ax.vlines(x = i, ymin = chosen[i, 0], ymax = chosen[i, 3], color = 'black', linewidth = 1.5)
if chosen[i, 3] < chosen[i, 0]: ax.vlines(x = i, ymin = chosen[i, 3], ymax = chosen[i, 0], color = 'black', linewidth = 1.5) if chosen[i, 3] == chosen[i, 0]: ax.vlines(x = i, ymin = chosen[i, 3], ymax = chosen[i, 0], color = 'black', linewidth = 1.5) ax.grid() for i in range(len(chosen)): ax.vlines(x = i, ymin = chosen[i, 6], ymax = chosen[i, 5], color = 'black', linewidth = 1) if chosen[i, 7] > chosen[i, 4]:
ax.vlines(x = i, ymin = chosen[i, 4], ymax = chosen[i, 7], color = 'green', linewidth = 1)
if chosen[i, 7] < chosen[i, 4]: ax.vlines(x = i, ymin = chosen[i, 7], ymax = chosen[i, 4], color = 'red', linewidth = 1) if chosen[i, 7] == chosen[i, 4]: ax.vlines(x = i, ymin = chosen[i, 7], ymax = chosen[i, 4], color = 'black', linewidth = 1)
ax.axhline(y = -13, color = 'blue', linestyle = 'dashed', linewidth = 1) ax.axhline(y = 13, color = 'blue', linestyle = 'dashed', linewidth = 1)
Using the Value Charts
Value charts are used the same way as other contrarian indicators such as the RSI even though the name of barriers differ as with value charts, we tend to say overvalued/undervalued and with other indicators, we tend to say oversold/overbought.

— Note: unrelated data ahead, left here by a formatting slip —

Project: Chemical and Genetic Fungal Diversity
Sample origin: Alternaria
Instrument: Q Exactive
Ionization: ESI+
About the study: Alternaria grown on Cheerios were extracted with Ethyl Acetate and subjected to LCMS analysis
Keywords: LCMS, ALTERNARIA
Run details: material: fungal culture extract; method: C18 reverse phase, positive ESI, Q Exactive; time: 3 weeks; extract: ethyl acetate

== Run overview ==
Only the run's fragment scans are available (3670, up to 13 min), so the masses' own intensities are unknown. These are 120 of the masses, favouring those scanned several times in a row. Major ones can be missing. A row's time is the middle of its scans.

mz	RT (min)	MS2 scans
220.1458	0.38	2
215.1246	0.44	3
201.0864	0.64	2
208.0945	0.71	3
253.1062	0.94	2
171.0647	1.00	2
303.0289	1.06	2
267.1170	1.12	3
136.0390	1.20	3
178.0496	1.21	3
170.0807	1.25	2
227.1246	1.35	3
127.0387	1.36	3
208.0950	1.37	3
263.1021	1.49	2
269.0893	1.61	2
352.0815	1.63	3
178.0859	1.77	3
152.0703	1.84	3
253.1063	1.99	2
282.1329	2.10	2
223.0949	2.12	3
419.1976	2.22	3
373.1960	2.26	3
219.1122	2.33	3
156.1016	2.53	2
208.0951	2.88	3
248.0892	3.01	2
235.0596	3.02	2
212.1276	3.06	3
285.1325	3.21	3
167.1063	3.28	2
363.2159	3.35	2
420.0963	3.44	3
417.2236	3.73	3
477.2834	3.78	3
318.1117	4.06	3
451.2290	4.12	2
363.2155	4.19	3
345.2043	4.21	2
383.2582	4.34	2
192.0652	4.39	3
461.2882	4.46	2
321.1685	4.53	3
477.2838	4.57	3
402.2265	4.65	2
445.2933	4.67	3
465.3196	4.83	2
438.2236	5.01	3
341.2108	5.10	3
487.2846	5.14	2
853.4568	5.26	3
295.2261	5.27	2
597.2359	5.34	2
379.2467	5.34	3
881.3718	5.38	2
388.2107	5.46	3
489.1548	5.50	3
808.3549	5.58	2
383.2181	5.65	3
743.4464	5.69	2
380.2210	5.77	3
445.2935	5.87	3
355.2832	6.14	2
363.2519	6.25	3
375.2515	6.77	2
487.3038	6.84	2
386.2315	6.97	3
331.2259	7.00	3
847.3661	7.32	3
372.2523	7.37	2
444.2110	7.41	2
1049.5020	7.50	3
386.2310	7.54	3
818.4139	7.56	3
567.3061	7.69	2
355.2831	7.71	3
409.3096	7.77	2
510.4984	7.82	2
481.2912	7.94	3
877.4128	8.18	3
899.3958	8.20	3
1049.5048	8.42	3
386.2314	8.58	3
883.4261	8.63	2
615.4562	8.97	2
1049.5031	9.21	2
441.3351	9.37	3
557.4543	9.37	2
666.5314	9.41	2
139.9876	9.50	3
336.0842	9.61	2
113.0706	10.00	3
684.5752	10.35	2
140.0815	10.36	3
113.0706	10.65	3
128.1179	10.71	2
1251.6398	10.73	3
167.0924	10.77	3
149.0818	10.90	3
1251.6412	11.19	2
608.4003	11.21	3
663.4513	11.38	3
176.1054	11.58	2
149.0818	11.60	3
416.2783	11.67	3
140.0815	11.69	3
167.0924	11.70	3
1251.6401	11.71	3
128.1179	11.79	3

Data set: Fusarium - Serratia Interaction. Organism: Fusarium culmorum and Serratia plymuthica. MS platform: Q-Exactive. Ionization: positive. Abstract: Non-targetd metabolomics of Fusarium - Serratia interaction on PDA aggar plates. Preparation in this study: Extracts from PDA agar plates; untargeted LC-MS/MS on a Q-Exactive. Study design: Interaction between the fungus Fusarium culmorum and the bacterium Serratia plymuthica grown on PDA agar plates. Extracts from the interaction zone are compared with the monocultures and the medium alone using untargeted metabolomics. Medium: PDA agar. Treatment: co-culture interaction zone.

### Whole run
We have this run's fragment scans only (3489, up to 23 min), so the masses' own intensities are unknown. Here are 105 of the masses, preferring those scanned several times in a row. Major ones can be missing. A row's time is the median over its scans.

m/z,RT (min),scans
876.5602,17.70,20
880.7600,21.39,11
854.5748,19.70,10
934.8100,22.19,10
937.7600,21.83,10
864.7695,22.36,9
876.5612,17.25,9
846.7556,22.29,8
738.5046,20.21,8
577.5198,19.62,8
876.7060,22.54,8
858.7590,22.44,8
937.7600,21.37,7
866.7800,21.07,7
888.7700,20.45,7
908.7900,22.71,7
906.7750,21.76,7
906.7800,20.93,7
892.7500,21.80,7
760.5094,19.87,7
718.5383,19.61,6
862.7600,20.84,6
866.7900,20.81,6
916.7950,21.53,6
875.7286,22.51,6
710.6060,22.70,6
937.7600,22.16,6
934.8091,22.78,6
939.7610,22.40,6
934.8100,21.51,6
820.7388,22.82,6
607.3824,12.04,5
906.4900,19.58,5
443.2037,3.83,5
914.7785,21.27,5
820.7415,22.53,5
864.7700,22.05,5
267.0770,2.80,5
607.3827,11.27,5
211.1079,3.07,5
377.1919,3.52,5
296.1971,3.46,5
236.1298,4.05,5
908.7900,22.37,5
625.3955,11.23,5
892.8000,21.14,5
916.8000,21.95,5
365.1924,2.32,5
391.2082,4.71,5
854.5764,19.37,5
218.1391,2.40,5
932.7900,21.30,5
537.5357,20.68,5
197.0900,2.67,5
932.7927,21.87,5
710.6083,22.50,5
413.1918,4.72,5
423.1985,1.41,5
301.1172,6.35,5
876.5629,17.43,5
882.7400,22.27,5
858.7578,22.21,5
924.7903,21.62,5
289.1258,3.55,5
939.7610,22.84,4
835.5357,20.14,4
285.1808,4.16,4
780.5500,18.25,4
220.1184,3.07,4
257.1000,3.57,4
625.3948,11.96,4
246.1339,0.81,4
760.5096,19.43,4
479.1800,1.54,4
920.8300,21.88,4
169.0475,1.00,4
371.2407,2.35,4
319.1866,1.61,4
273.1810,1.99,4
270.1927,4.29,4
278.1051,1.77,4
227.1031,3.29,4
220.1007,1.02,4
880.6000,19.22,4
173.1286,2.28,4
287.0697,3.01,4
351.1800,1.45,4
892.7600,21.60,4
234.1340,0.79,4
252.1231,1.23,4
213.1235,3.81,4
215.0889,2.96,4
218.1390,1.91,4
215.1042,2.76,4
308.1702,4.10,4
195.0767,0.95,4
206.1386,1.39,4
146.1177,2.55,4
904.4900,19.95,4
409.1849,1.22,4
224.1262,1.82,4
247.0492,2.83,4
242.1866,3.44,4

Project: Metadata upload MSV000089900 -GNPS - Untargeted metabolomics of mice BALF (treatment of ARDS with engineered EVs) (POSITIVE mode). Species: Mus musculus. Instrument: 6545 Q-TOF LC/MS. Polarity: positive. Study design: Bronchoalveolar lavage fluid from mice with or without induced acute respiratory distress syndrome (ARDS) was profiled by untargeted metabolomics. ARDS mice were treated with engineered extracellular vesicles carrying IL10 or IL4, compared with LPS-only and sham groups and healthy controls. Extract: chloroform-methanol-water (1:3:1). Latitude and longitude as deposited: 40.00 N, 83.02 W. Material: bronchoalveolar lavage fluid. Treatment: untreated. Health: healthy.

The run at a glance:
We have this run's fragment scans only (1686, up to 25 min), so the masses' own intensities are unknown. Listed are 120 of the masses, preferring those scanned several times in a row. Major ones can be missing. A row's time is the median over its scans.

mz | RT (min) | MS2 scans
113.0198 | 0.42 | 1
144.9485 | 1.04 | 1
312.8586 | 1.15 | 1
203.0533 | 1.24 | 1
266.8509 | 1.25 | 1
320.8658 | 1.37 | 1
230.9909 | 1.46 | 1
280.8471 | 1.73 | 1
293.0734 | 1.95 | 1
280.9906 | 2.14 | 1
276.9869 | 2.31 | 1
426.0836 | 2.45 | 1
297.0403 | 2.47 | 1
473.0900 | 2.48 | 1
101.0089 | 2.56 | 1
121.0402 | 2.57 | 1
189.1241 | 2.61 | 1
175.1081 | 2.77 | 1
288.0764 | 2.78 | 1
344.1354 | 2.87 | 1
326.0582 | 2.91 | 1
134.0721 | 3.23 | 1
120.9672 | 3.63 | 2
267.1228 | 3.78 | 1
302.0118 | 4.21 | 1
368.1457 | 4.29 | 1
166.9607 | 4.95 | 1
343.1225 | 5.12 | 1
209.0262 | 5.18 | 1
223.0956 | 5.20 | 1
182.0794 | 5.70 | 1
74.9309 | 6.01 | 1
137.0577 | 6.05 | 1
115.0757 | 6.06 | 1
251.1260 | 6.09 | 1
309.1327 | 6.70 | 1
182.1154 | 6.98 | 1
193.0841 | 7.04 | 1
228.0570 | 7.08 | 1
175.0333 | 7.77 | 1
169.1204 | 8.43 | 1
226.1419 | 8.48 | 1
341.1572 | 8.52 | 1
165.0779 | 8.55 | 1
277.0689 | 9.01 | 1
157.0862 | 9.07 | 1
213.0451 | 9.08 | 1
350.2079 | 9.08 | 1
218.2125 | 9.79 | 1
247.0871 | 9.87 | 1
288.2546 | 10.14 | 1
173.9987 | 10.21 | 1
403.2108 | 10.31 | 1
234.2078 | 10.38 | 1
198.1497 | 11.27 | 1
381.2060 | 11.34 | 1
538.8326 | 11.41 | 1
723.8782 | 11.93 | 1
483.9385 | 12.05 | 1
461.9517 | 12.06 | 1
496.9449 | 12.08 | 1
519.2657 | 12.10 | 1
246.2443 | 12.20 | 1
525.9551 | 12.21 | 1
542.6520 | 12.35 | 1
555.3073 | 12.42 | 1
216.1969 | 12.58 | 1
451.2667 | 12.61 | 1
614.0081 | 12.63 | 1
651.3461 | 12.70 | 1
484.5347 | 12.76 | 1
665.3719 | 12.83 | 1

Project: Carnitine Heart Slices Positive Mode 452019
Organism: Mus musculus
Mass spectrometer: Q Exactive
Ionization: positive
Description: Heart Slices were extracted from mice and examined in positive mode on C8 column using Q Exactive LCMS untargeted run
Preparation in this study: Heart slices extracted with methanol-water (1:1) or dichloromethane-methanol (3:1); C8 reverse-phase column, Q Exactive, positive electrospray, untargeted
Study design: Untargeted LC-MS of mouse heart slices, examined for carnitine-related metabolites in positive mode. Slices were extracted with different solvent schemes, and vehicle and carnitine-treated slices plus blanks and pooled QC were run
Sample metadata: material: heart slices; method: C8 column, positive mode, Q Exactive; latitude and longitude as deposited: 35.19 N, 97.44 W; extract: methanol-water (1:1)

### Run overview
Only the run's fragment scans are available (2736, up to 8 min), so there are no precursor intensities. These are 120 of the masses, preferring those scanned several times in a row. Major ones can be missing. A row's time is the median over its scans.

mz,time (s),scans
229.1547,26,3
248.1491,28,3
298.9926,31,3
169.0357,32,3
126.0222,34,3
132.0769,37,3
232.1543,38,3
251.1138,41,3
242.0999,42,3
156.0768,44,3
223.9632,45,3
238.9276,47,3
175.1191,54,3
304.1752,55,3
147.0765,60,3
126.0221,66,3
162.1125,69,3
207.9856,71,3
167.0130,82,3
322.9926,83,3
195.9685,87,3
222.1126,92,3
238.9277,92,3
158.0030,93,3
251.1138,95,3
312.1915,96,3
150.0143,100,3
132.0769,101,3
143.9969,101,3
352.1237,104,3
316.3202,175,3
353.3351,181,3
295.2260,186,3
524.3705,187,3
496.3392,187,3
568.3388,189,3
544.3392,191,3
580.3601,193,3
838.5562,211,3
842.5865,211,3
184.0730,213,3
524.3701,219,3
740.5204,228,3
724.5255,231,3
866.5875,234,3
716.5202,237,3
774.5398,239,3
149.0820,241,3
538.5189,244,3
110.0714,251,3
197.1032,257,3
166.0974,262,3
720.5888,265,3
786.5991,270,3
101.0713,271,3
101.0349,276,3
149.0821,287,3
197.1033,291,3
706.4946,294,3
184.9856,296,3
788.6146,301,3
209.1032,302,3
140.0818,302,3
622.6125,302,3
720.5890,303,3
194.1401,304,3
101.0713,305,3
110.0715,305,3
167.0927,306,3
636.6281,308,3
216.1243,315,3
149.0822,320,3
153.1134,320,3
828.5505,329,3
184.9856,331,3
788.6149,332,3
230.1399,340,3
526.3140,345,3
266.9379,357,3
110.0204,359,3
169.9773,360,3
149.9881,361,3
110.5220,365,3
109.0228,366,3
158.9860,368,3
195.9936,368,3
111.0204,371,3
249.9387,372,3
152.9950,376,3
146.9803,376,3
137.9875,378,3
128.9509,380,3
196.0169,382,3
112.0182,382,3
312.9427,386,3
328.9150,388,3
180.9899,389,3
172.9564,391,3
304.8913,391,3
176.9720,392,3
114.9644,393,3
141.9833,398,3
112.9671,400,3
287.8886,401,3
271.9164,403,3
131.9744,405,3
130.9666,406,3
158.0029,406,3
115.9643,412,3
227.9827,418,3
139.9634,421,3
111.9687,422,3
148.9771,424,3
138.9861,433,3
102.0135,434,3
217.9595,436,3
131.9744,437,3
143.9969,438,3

The strategy is quite simple but very modifiable. For a value chart(20, 5):
A long (Buy) signal is generated whenever the indicator hits -13.
A short (Sell) signal is generated whenever the indicator hits 13.
def signal(data, high_value, low_value, buy_column, sell_column): data = adder(data, 2) for i in range(len(data)): if data[i, low_value] < -13 and data[i - 1, low_value] > -13: data[i, buy_column] = 1 if data[i, high_value] > 13 and data[i - 1, high_value] < 13: data[i, sell_column] = -1 return data
Of course, extensive back-testing must be done to prove that value charts do add ‘value’ to our trading.
If you are also interested by more technical indicators and strategies, then my book might interest you:
Remember to always do your back-tests. You should always believe that other people are wrong. My indicators and style of trading may work for me but maybe not for you.
I am a firm believer of not spoon-feeding. I have learnt by doing and not by copying. You should get the idea, the function, the intuition, the conditions of the strategy, and then elaborate (an even better) one yourself so that you back-test and improve it before deciding to take it live or to eliminate it. My choice of not providing specific Back-testing results should lead the reader to explore more herself the strategy and work on it more.
To sum up, are the strategies I provide realistic? Yes, but only by optimizing the environment (robust algorithm, low costs, honest broker, proper risk management, and order management). Are the strategies provided only for the sole use of trading? No, it is to stimulate brainstorming and getting more trading ideas as we are all sick of hearing about an oversold RSI as a reason to go short or a resistance being surpassed as a reason to go long. I am trying to introduce a new field called Objective Technical Analysis where we use hard data to judge our techniques rather than rely on outdated classical methods.
One Last Word